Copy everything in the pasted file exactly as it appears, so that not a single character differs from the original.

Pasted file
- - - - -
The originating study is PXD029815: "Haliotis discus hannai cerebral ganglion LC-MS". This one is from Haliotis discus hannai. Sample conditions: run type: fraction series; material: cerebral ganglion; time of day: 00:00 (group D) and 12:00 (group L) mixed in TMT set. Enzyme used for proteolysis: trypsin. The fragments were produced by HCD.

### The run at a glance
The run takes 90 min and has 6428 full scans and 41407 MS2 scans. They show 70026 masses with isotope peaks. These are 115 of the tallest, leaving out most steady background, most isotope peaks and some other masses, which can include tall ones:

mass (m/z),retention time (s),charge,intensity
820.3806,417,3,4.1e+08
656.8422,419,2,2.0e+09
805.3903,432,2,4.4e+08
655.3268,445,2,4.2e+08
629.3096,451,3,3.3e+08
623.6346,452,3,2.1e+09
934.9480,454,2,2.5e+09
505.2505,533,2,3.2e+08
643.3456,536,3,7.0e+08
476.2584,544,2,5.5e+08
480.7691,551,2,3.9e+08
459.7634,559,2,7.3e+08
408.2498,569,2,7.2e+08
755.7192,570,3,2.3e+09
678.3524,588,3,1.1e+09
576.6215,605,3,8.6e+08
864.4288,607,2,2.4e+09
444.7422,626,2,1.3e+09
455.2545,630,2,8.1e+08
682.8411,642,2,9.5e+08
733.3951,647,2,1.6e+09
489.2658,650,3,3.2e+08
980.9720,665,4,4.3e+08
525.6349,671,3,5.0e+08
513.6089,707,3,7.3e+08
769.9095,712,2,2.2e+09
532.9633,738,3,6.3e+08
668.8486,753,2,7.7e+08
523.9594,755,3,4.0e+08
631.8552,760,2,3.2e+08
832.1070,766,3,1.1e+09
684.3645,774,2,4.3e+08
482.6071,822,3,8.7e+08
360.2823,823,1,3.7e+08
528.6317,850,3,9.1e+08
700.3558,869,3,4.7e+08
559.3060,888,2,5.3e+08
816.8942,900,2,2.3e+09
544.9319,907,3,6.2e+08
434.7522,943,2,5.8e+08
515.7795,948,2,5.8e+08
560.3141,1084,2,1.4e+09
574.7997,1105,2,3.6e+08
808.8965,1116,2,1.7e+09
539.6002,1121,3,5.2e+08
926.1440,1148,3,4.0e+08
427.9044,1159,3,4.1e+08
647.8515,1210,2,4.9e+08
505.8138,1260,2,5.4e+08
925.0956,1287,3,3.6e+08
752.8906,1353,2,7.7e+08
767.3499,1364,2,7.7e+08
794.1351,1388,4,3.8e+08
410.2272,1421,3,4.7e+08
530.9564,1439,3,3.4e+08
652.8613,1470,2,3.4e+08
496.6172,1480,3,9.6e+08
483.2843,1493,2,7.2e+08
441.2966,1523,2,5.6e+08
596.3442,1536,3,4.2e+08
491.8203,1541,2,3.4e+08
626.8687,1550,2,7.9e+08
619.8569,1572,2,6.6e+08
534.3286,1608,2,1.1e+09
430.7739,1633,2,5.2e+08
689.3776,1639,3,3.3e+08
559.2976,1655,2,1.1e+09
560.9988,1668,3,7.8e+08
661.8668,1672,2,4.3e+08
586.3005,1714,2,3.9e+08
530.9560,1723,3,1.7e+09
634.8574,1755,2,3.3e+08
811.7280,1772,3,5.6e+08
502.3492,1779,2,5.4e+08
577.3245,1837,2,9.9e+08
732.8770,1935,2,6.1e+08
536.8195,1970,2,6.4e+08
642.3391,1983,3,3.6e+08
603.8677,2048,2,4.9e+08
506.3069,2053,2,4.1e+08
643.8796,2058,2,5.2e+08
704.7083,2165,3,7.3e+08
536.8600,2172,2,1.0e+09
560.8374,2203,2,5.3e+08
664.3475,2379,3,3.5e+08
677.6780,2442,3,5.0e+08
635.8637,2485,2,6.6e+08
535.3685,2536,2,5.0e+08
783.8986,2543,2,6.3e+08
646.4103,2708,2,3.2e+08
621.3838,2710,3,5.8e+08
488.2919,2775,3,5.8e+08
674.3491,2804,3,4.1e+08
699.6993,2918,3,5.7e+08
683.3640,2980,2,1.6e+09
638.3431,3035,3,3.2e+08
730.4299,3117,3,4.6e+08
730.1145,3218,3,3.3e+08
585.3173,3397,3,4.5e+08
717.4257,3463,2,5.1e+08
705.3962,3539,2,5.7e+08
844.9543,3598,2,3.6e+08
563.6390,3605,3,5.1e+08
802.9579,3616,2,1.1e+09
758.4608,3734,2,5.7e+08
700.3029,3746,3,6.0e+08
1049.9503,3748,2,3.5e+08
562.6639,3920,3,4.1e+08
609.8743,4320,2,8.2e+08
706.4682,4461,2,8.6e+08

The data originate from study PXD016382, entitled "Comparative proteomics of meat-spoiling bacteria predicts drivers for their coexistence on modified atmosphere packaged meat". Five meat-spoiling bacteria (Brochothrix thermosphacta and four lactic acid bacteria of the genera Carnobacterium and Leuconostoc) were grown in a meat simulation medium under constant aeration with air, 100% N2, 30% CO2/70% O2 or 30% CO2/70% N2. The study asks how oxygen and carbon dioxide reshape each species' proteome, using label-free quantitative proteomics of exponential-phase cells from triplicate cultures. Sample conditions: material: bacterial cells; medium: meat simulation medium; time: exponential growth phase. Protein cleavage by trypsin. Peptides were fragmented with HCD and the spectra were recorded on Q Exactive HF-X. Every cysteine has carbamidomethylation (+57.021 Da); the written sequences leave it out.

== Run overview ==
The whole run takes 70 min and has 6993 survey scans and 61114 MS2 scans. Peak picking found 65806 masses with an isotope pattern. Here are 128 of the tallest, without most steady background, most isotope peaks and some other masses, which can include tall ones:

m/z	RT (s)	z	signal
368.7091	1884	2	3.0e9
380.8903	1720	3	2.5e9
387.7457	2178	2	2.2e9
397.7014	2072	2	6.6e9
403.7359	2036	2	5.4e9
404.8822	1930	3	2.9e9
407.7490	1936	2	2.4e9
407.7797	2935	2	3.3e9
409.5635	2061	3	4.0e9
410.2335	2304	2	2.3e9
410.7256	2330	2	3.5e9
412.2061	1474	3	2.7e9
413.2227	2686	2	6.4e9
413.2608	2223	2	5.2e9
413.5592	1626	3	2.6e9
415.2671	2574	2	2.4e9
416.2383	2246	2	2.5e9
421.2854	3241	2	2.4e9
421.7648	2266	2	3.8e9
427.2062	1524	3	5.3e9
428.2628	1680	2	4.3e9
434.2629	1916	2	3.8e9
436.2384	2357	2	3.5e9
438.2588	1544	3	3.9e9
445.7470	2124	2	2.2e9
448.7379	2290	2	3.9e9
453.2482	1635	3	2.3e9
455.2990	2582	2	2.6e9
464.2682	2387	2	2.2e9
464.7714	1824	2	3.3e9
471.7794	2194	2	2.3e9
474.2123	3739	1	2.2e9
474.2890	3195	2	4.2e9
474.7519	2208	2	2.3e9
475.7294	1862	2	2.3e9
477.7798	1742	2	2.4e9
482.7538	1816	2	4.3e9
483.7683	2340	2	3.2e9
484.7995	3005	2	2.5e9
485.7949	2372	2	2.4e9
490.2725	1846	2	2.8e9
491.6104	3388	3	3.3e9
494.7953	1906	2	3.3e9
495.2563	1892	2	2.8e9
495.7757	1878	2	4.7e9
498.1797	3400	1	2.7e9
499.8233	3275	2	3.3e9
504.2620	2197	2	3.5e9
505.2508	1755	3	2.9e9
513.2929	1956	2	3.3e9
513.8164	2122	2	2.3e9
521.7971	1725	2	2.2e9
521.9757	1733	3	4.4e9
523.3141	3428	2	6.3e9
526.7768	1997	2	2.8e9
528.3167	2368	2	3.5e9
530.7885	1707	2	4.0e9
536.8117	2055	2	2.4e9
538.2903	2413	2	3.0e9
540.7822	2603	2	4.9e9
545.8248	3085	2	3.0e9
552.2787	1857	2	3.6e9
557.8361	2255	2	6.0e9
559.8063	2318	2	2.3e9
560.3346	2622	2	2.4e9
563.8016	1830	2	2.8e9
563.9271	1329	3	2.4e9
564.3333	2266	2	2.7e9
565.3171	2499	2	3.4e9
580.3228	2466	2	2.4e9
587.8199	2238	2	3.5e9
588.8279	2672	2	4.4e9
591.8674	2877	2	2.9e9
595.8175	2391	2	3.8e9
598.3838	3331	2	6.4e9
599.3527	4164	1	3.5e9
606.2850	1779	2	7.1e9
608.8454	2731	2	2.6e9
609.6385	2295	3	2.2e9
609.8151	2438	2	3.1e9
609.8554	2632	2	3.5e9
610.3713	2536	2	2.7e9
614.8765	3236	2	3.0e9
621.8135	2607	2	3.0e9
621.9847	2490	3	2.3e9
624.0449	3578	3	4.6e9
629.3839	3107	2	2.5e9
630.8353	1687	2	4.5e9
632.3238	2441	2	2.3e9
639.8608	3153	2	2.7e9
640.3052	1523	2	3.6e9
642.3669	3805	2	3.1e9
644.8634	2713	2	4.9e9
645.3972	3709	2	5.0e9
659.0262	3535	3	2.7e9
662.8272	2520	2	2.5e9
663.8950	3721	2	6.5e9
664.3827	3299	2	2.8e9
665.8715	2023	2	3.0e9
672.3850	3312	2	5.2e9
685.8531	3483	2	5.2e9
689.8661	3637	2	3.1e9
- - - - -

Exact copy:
The originating study is PXD029815: "Haliotis discus hannai cerebral ganglion LC-MS". This one is from Haliotis discus hannai. Sample conditions: run type: fraction series; material: cerebral ganglion; time of day: 00:00 (group D) and 12:00 (group L) mixed in TMT set. Enzyme used for proteolysis: trypsin. The fragments were produced by HCD.

### The run at a glance
The run takes 90 min and has 6428 full scans and 41407 MS2 scans. They show 70026 masses with isotope peaks. These are 115 of the tallest, leaving out most steady background, most isotope peaks and some other masses, which can include tall ones:

mass (m/z),retention time (s),charge,intensity
820.3806,417,3,4.1e+08
656.8422,419,2,2.0e+09
805.3903,432,2,4.4e+08
655.3268,445,2,4.2e+08
629.3096,451,3,3.3e+08
623.6346,452,3,2.1e+09
934.9480,454,2,2.5e+09
505.2505,533,2,3.2e+08
643.3456,536,3,7.0e+08
476.2584,544,2,5.5e+08
480.7691,551,2,3.9e+08
459.7634,559,2,7.3e+08
408.2498,569,2,7.2e+08
755.7192,570,3,2.3e+09
678.3524,588,3,1.1e+09
576.6215,605,3,8.6e+08
864.4288,607,2,2.4e+09
444.7422,626,2,1.3e+09
455.2545,630,2,8.1e+08
682.8411,642,2,9.5e+08
733.3951,647,2,1.6e+09
489.2658,650,3,3.2e+08
980.9720,665,4,4.3e+08
525.6349,671,3,5.0e+08
513.6089,707,3,7.3e+08
769.9095,712,2,2.2e+09
532.9633,738,3,6.3e+08
668.8486,753,2,7.7e+08
523.9594,755,3,4.0e+08
631.8552,760,2,3.2e+08
832.1070,766,3,1.1e+09
684.3645,774,2,4.3e+08
482.6071,822,3,8.7e+08
360.2823,823,1,3.7e+08
528.6317,850,3,9.1e+08
700.3558,869,3,4.7e+08
559.3060,888,2,5.3e+08
816.8942,900,2,2.3e+09
544.9319,907,3,6.2e+08
434.7522,943,2,5.8e+08
515.7795,948,2,5.8e+08
560.3141,1084,2,1.4e+09
574.7997,1105,2,3.6e+08
808.8965,1116,2,1.7e+09
539.6002,1121,3,5.2e+08
926.1440,1148,3,4.0e+08
427.9044,1159,3,4.1e+08
647.8515,1210,2,4.9e+08
505.8138,1260,2,5.4e+08
925.0956,1287,3,3.6e+08
752.8906,1353,2,7.7e+08
767.3499,1364,2,7.7e+08
794.1351,1388,4,3.8e+08
410.2272,1421,3,4.7e+08
530.9564,1439,3,3.4e+08
652.8613,1470,2,3.4e+08
496.6172,1480,3,9.6e+08
483.2843,1493,2,7.2e+08
441.2966,1523,2,5.6e+08
596.3442,1536,3,4.2e+08
491.8203,1541,2,3.4e+08
626.8687,1550,2,7.9e+08
619.8569,1572,2,6.6e+08
534.3286,1608,2,1.1e+09
430.7739,1633,2,5.2e+08
689.3776,1639,3,3.3e+08
559.2976,1655,2,1.1e+09
560.9988,1668,3,7.8e+08
661.8668,1672,2,4.3e+08
586.3005,1714,2,3.9e+08
530.9560,1723,3,1.7e+09
634.8574,1755,2,3.3e+08
811.7280,1772,3,5.6e+08
502.3492,1779,2,5.4e+08
577.3245,1837,2,9.9e+08
732.8770,1935,2,6.1e+08
536.8195,1970,2,6.4e+08
642.3391,1983,3,3.6e+08
603.8677,2048,2,4.9e+08
506.3069,2053,2,4.1e+08
643.8796,2058,2,5.2e+08
704.7083,2165,3,7.3e+08
536.8600,2172,2,1.0e+09
560.8374,2203,2,5.3e+08
664.3475,2379,3,3.5e+08
677.6780,2442,3,5.0e+08
635.8637,2485,2,6.6e+08
535.3685,2536,2,5.0e+08
783.8986,2543,2,6.3e+08
646.4103,2708,2,3.2e+08
621.3838,2710,3,5.8e+08
488.2919,2775,3,5.8e+08
674.3491,2804,3,4.1e+08
699.6993,2918,3,5.7e+08
683.3640,2980,2,1.6e+09
638.3431,3035,3,3.2e+08
730.4299,3117,3,4.6e+08
730.1145,3218,3,3.3e+08
585.3173,3397,3,4.5e+08
717.4257,3463,2,5.1e+08
705.3962,3539,2,5.7e+08
844.9543,3598,2,3.6e+08
563.6390,3605,3,5.1e+08
802.9579,3616,2,1.1e+09
758.4608,3734,2,5.7e+08
700.3029,3746,3,6.0e+08
1049.9503,3748,2,3.5e+08
562.6639,3920,3,4.1e+08
609.8743,4320,2,8.2e+08
706.4682,4461,2,8.6e+08

The data originate from study PXD016382, entitled "Comparative proteomics of meat-spoiling bacteria predicts drivers for their coexistence on modified atmosphere packaged meat". Five meat-spoiling bacteria (Brochothrix thermosphacta and four lactic acid bacteria of the genera Carnobacterium and Leuconostoc) were grown in a meat simulation medium under constant aeration with air, 100% N2, 30% CO2/70% O2 or 30% CO2/70% N2. The study asks how oxygen and carbon dioxide reshape each species' proteome, using label-free quantitative proteomics of exponential-phase cells from triplicate cultures. Sample conditions: material: bacterial cells; medium: meat simulation medium; time: exponential growth phase. Protein cleavage by trypsin. Peptides were fragmented with HCD and the spectra were recorded on Q Exactive HF-X. Every cysteine has carbamidomethylation (+57.021 Da); the written sequences leave it out.

== Run overview ==
The whole run takes 70 min and has 6993 survey scans and 61114 MS2 scans. Peak picking found 65806 masses with an isotope pattern. Here are 128 of the tallest, without most steady background, most isotope peaks and some other masses, which can include tall ones:

m/z	RT (s)	z	signal
368.7091	1884	2	3.0e9
380.8903	1720	3	2.5e9
387.7457	2178	2	2.2e9
397.7014	2072	2	6.6e9
403.7359	2036	2	5.4e9
404.8822	1930	3	2.9e9
407.7490	1936	2	2.4e9
407.7797	2935	2	3.3e9
409.5635	2061	3	4.0e9
410.2335	2304	2	2.3e9
410.7256	2330	2	3.5e9
412.2061	1474	3	2.7e9
413.2227	2686	2	6.4e9
413.2608	2223	2	5.2e9
413.5592	1626	3	2.6e9
415.2671	2574	2	2.4e9
416.2383	2246	2	2.5e9
421.2854	3241	2	2.4e9
421.7648	2266	2	3.8e9
427.2062	1524	3	5.3e9
428.2628	1680	2	4.3e9
434.2629	1916	2	3.8e9
436.2384	2357	2	3.5e9
438.2588	1544	3	3.9e9
445.7470	2124	2	2.2e9
448.7379	2290	2	3.9e9
453.2482	1635	3	2.3e9
455.2990	2582	2	2.6e9
464.2682	2387	2	2.2e9
464.7714	1824	2	3.3e9
471.7794	2194	2	2.3e9
474.2123	3739	1	2.2e9
474.2890	3195	2	4.2e9
474.7519	2208	2	2.3e9
475.7294	1862	2	2.3e9
477.7798	1742	2	2.4e9
482.7538	1816	2	4.3e9
483.7683	2340	2	3.2e9
484.7995	3005	2	2.5e9
485.7949	2372	2	2.4e9
490.2725	1846	2	2.8e9
491.6104	3388	3	3.3e9
494.7953	1906	2	3.3e9
495.2563	1892	2	2.8e9
495.7757	1878	2	4.7e9
498.1797	3400	1	2.7e9
499.8233	3275	2	3.3e9
504.2620	2197	2	3.5e9
505.2508	1755	3	2.9e9
513.2929	1956	2	3.3e9
513.8164	2122	2	2.3e9
521.7971	1725	2	2.2e9
521.9757	1733	3	4.4e9
523.3141	3428	2	6.3e9
526.7768	1997	2	2.8e9
528.3167	2368	2	3.5e9
530.7885	1707	2	4.0e9
536.8117	2055	2	2.4e9
538.2903	2413	2	3.0e9
540.7822	2603	2	4.9e9
545.8248	3085	2	3.0e9
552.2787	1857	2	3.6e9
557.8361	2255	2	6.0e9
559.8063	2318	2	2.3e9
560.3346	2622	2	2.4e9
563.8016	1830	2	2.8e9
563.9271	1329	3	2.4e9
564.3333	2266	2	2.7e9
565.3171	2499	2	3.4e9
580.3228	2466	2	2.4e9
587.8199	2238	2	3.5e9
588.8279	2672	2	4.4e9
591.8674	2877	2	2.9e9
595.8175	2391	2	3.8e9
598.3838	3331	2	6.4e9
599.3527	4164	1	3.5e9
606.2850	1779	2	7.1e9
608.8454	2731	2	2.6e9
609.6385	2295	3	2.2e9
609.8151	2438	2	3.1e9
609.8554	2632	2	3.5e9
610.3713	2536	2	2.7e9
614.8765	3236	2	3.0e9
621.8135	2607	2	3.0e9
621.9847	2490	3	2.3e9
624.0449	3578	3	4.6e9
629.3839	3107	2	2.5e9
630.8353	1687	2	4.5e9
632.3238	2441	2	2.3e9
639.8608	3153	2	2.7e9
640.3052	1523	2	3.6e9
642.3669	3805	2	3.1e9
644.8634	2713	2	4.9e9
645.3972	3709	2	5.0e9
659.0262	3535	3	2.7e9
662.8272	2520	2	2.5e9
663.8950	3721	2	6.5e9
664.3827	3299	2	2.8e9
665.8715	2023	2	3.0e9
672.3850	3312	2	5.2e9
685.8531	3483	2	5.2e9
689.8661	3637	2	3.1e9